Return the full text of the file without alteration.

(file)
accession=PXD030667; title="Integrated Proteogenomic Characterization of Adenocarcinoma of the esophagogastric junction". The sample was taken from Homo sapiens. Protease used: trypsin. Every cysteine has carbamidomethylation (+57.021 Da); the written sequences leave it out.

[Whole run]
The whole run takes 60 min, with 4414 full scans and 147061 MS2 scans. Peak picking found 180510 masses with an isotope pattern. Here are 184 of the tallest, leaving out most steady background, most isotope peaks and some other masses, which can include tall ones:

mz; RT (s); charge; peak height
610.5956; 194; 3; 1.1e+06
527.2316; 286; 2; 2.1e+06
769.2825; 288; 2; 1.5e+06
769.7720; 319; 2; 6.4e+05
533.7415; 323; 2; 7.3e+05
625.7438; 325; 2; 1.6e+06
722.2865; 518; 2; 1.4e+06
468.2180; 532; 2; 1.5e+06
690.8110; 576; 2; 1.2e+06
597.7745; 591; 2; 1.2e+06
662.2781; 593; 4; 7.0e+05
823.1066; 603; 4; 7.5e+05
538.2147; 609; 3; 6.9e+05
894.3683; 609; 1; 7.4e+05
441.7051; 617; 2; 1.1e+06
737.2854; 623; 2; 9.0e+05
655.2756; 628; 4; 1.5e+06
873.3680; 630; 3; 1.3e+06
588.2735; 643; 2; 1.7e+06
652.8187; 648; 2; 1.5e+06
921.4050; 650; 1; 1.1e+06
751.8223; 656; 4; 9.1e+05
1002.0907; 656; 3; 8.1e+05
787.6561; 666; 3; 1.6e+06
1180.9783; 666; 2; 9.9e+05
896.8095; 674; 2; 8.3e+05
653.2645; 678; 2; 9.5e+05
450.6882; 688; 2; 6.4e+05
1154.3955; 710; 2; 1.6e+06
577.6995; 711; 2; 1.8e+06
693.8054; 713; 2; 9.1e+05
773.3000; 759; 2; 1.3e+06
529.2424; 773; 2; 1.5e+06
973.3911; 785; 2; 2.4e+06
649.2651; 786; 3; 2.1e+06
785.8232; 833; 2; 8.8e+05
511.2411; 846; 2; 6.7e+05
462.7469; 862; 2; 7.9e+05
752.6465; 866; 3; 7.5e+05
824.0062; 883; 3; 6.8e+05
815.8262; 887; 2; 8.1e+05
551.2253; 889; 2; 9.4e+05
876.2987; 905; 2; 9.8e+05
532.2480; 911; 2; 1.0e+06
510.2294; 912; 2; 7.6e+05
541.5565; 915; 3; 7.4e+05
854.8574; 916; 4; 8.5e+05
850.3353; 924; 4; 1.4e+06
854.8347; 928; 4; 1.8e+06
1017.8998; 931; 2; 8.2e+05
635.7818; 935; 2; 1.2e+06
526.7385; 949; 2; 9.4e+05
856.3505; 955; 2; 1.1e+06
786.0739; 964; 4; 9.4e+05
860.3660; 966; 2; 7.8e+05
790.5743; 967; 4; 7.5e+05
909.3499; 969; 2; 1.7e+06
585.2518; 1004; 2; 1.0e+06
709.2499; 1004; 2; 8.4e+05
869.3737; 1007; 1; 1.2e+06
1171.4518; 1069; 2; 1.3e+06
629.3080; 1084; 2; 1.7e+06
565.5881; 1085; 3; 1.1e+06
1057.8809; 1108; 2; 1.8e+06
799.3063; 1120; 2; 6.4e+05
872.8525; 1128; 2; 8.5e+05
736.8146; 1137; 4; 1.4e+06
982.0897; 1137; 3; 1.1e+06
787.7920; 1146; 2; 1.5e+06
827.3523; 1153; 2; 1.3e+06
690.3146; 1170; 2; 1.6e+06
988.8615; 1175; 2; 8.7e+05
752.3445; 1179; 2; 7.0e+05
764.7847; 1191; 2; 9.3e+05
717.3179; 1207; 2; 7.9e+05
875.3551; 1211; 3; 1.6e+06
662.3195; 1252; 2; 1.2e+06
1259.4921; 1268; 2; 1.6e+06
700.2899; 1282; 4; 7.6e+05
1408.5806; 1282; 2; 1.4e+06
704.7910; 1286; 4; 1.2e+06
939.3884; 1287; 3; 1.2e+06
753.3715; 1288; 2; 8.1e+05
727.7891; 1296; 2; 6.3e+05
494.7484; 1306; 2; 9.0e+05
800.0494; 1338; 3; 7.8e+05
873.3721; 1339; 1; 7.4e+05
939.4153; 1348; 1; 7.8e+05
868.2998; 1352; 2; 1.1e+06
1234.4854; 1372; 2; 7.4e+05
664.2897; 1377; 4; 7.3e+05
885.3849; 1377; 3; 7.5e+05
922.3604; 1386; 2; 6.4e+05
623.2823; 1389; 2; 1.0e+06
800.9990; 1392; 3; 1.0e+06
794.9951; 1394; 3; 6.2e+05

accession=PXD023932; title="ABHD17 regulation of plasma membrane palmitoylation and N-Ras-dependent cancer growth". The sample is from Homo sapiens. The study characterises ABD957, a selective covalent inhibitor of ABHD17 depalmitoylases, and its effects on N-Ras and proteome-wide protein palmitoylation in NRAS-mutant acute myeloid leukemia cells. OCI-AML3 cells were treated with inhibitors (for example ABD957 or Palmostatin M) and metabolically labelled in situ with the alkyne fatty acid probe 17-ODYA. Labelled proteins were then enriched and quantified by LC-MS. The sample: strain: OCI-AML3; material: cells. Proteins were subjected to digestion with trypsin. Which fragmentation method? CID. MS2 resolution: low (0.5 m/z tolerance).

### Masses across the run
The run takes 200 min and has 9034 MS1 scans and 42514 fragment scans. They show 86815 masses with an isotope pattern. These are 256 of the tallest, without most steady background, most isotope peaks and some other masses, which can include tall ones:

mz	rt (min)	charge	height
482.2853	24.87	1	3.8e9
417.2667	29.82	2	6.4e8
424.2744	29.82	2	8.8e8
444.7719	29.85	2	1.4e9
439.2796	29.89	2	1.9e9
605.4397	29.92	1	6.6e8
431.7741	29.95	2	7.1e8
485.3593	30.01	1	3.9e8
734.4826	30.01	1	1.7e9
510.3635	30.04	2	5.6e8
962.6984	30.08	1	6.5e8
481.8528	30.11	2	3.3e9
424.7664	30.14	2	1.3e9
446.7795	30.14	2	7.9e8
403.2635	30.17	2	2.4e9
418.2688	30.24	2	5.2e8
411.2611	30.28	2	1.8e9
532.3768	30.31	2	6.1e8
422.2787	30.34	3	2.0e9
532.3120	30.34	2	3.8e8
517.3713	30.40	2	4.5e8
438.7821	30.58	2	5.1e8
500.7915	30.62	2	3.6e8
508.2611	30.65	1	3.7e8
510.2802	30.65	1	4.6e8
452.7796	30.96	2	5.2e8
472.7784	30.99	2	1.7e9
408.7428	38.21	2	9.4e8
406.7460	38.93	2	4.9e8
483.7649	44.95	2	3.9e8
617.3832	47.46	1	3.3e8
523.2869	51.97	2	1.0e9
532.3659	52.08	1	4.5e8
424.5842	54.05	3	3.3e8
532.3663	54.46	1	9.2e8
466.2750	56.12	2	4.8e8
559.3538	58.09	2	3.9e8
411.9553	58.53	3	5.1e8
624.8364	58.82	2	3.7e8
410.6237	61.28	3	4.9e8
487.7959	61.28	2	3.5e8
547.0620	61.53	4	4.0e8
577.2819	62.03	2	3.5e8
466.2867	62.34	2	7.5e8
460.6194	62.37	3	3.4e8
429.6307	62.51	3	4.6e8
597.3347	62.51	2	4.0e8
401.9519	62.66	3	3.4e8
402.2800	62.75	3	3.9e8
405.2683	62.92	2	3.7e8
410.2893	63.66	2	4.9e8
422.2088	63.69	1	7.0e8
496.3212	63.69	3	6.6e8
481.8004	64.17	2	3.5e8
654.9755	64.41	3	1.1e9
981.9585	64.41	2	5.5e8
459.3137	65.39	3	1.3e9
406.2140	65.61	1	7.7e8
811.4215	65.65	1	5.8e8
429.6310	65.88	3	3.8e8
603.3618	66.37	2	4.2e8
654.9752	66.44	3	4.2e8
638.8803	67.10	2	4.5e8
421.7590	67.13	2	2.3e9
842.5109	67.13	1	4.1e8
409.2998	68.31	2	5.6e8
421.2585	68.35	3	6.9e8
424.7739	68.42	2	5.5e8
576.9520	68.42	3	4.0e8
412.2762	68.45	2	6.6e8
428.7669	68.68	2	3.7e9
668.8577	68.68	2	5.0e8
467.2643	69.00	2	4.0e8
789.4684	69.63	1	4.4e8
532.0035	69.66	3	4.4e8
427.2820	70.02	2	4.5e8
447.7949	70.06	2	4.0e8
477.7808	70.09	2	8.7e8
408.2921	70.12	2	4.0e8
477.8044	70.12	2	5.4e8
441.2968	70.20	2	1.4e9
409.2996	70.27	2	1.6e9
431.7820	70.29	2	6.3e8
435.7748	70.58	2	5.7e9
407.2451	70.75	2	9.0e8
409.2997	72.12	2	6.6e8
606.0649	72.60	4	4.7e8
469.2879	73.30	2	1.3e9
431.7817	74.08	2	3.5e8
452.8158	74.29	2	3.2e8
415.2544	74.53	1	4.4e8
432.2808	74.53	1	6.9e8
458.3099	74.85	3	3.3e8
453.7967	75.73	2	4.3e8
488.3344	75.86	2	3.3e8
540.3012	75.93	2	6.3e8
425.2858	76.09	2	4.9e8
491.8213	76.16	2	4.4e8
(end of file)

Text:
accession=PXD030667; title="Integrated Proteogenomic Characterization of Adenocarcinoma of the esophagogastric junction". The sample was taken from Homo sapiens. Protease used: trypsin. Every cysteine has carbamidomethylation (+57.021 Da); the written sequences leave it out.

[Whole run]
The whole run takes 60 min, with 4414 full scans and 147061 MS2 scans. Peak picking found 180510 masses with an isotope pattern. Here are 184 of the tallest, leaving out most steady background, most isotope peaks and some other masses, which can include tall ones:

mz; RT (s); charge; peak height
610.5956; 194; 3; 1.1e+06
527.2316; 286; 2; 2.1e+06
769.2825; 288; 2; 1.5e+06
769.7720; 319; 2; 6.4e+05
533.7415; 323; 2; 7.3e+05
625.7438; 325; 2; 1.6e+06
722.2865; 518; 2; 1.4e+06
468.2180; 532; 2; 1.5e+06
690.8110; 576; 2; 1.2e+06
597.7745; 591; 2; 1.2e+06
662.2781; 593; 4; 7.0e+05
823.1066; 603; 4; 7.5e+05
538.2147; 609; 3; 6.9e+05
894.3683; 609; 1; 7.4e+05
441.7051; 617; 2; 1.1e+06
737.2854; 623; 2; 9.0e+05
655.2756; 628; 4; 1.5e+06
873.3680; 630; 3; 1.3e+06
588.2735; 643; 2; 1.7e+06
652.8187; 648; 2; 1.5e+06
921.4050; 650; 1; 1.1e+06
751.8223; 656; 4; 9.1e+05
1002.0907; 656; 3; 8.1e+05
787.6561; 666; 3; 1.6e+06
1180.9783; 666; 2; 9.9e+05
896.8095; 674; 2; 8.3e+05
653.2645; 678; 2; 9.5e+05
450.6882; 688; 2; 6.4e+05
1154.3955; 710; 2; 1.6e+06
577.6995; 711; 2; 1.8e+06
693.8054; 713; 2; 9.1e+05
773.3000; 759; 2; 1.3e+06
529.2424; 773; 2; 1.5e+06
973.3911; 785; 2; 2.4e+06
649.2651; 786; 3; 2.1e+06
785.8232; 833; 2; 8.8e+05
511.2411; 846; 2; 6.7e+05
462.7469; 862; 2; 7.9e+05
752.6465; 866; 3; 7.5e+05
824.0062; 883; 3; 6.8e+05
815.8262; 887; 2; 8.1e+05
551.2253; 889; 2; 9.4e+05
876.2987; 905; 2; 9.8e+05
532.2480; 911; 2; 1.0e+06
510.2294; 912; 2; 7.6e+05
541.5565; 915; 3; 7.4e+05
854.8574; 916; 4; 8.5e+05
850.3353; 924; 4; 1.4e+06
854.8347; 928; 4; 1.8e+06
1017.8998; 931; 2; 8.2e+05
635.7818; 935; 2; 1.2e+06
526.7385; 949; 2; 9.4e+05
856.3505; 955; 2; 1.1e+06
786.0739; 964; 4; 9.4e+05
860.3660; 966; 2; 7.8e+05
790.5743; 967; 4; 7.5e+05
909.3499; 969; 2; 1.7e+06
585.2518; 1004; 2; 1.0e+06
709.2499; 1004; 2; 8.4e+05
869.3737; 1007; 1; 1.2e+06
1171.4518; 1069; 2; 1.3e+06
629.3080; 1084; 2; 1.7e+06
565.5881; 1085; 3; 1.1e+06
1057.8809; 1108; 2; 1.8e+06
799.3063; 1120; 2; 6.4e+05
872.8525; 1128; 2; 8.5e+05
736.8146; 1137; 4; 1.4e+06
982.0897; 1137; 3; 1.1e+06
787.7920; 1146; 2; 1.5e+06
827.3523; 1153; 2; 1.3e+06
690.3146; 1170; 2; 1.6e+06
988.8615; 1175; 2; 8.7e+05
752.3445; 1179; 2; 7.0e+05
764.7847; 1191; 2; 9.3e+05
717.3179; 1207; 2; 7.9e+05
875.3551; 1211; 3; 1.6e+06
662.3195; 1252; 2; 1.2e+06
1259.4921; 1268; 2; 1.6e+06
700.2899; 1282; 4; 7.6e+05
1408.5806; 1282; 2; 1.4e+06
704.7910; 1286; 4; 1.2e+06
939.3884; 1287; 3; 1.2e+06
753.3715; 1288; 2; 8.1e+05
727.7891; 1296; 2; 6.3e+05
494.7484; 1306; 2; 9.0e+05
800.0494; 1338; 3; 7.8e+05
873.3721; 1339; 1; 7.4e+05
939.4153; 1348; 1; 7.8e+05
868.2998; 1352; 2; 1.1e+06
1234.4854; 1372; 2; 7.4e+05
664.2897; 1377; 4; 7.3e+05
885.3849; 1377; 3; 7.5e+05
922.3604; 1386; 2; 6.4e+05
623.2823; 1389; 2; 1.0e+06
800.9990; 1392; 3; 1.0e+06
794.9951; 1394; 3; 6.2e+05

accession=PXD023932; title="ABHD17 regulation of plasma membrane palmitoylation and N-Ras-dependent cancer growth". The sample is from Homo sapiens. The study characterises ABD957, a selective covalent inhibitor of ABHD17 depalmitoylases, and its effects on N-Ras and proteome-wide protein palmitoylation in NRAS-mutant acute myeloid leukemia cells. OCI-AML3 cells were treated with inhibitors (for example ABD957 or Palmostatin M) and metabolically labelled in situ with the alkyne fatty acid probe 17-ODYA. Labelled proteins were then enriched and quantified by LC-MS. The sample: strain: OCI-AML3; material: cells. Proteins were subjected to digestion with trypsin. Which fragmentation method? CID. MS2 resolution: low (0.5 m/z tolerance).

### Masses across the run
The run takes 200 min and has 9034 MS1 scans and 42514 fragment scans. They show 86815 masses with an isotope pattern. These are 256 of the tallest, without most steady background, most isotope peaks and some other masses, which can include tall ones:

mz	rt (min)	charge	height
482.2853	24.87	1	3.8e9
417.2667	29.82	2	6.4e8
424.2744	29.82	2	8.8e8
444.7719	29.85	2	1.4e9
439.2796	29.89	2	1.9e9
605.4397	29.92	1	6.6e8
431.7741	29.95	2	7.1e8
485.3593	30.01	1	3.9e8
734.4826	30.01	1	1.7e9
510.3635	30.04	2	5.6e8
962.6984	30.08	1	6.5e8
481.8528	30.11	2	3.3e9
424.7664	30.14	2	1.3e9
446.7795	30.14	2	7.9e8
403.2635	30.17	2	2.4e9
418.2688	30.24	2	5.2e8
411.2611	30.28	2	1.8e9
532.3768	30.31	2	6.1e8
422.2787	30.34	3	2.0e9
532.3120	30.34	2	3.8e8
517.3713	30.40	2	4.5e8
438.7821	30.58	2	5.1e8
500.7915	30.62	2	3.6e8
508.2611	30.65	1	3.7e8
510.2802	30.65	1	4.6e8
452.7796	30.96	2	5.2e8
472.7784	30.99	2	1.7e9
408.7428	38.21	2	9.4e8
406.7460	38.93	2	4.9e8
483.7649	44.95	2	3.9e8
617.3832	47.46	1	3.3e8
523.2869	51.97	2	1.0e9
532.3659	52.08	1	4.5e8
424.5842	54.05	3	3.3e8
532.3663	54.46	1	9.2e8
466.2750	56.12	2	4.8e8
559.3538	58.09	2	3.9e8
411.9553	58.53	3	5.1e8
624.8364	58.82	2	3.7e8
410.6237	61.28	3	4.9e8
487.7959	61.28	2	3.5e8
547.0620	61.53	4	4.0e8
577.2819	62.03	2	3.5e8
466.2867	62.34	2	7.5e8
460.6194	62.37	3	3.4e8
429.6307	62.51	3	4.6e8
597.3347	62.51	2	4.0e8
401.9519	62.66	3	3.4e8
402.2800	62.75	3	3.9e8
405.2683	62.92	2	3.7e8
410.2893	63.66	2	4.9e8
422.2088	63.69	1	7.0e8
496.3212	63.69	3	6.6e8
481.8004	64.17	2	3.5e8
654.9755	64.41	3	1.1e9
981.9585	64.41	2	5.5e8
459.3137	65.39	3	1.3e9
406.2140	65.61	1	7.7e8
811.4215	65.65	1	5.8e8
429.6310	65.88	3	3.8e8
603.3618	66.37	2	4.2e8
654.9752	66.44	3	4.2e8
638.8803	67.10	2	4.5e8
421.7590	67.13	2	2.3e9
842.5109	67.13	1	4.1e8
409.2998	68.31	2	5.6e8
421.2585	68.35	3	6.9e8
424.7739	68.42	2	5.5e8
576.9520	68.42	3	4.0e8
412.2762	68.45	2	6.6e8
428.7669	68.68	2	3.7e9
668.8577	68.68	2	5.0e8
467.2643	69.00	2	4.0e8
789.4684	69.63	1	4.4e8
532.0035	69.66	3	4.4e8
427.2820	70.02	2	4.5e8
447.7949	70.06	2	4.0e8
477.7808	70.09	2	8.7e8
408.2921	70.12	2	4.0e8
477.8044	70.12	2	5.4e8
441.2968	70.20	2	1.4e9
409.2996	70.27	2	1.6e9
431.7820	70.29	2	6.3e8
435.7748	70.58	2	5.7e9
407.2451	70.75	2	9.0e8
409.2997	72.12	2	6.6e8
606.0649	72.60	4	4.7e8
469.2879	73.30	2	1.3e9
431.7817	74.08	2	3.5e8
452.8158	74.29	2	3.2e8
415.2544	74.53	1	4.4e8
432.2808	74.53	1	6.9e8
458.3099	74.85	3	3.3e8
453.7967	75.73	2	4.3e8
488.3344	75.86	2	3.3e8
540.3012	75.93	2	6.3e8
425.2858	76.09	2	4.9e8
491.8213	76.16	2	4.4e8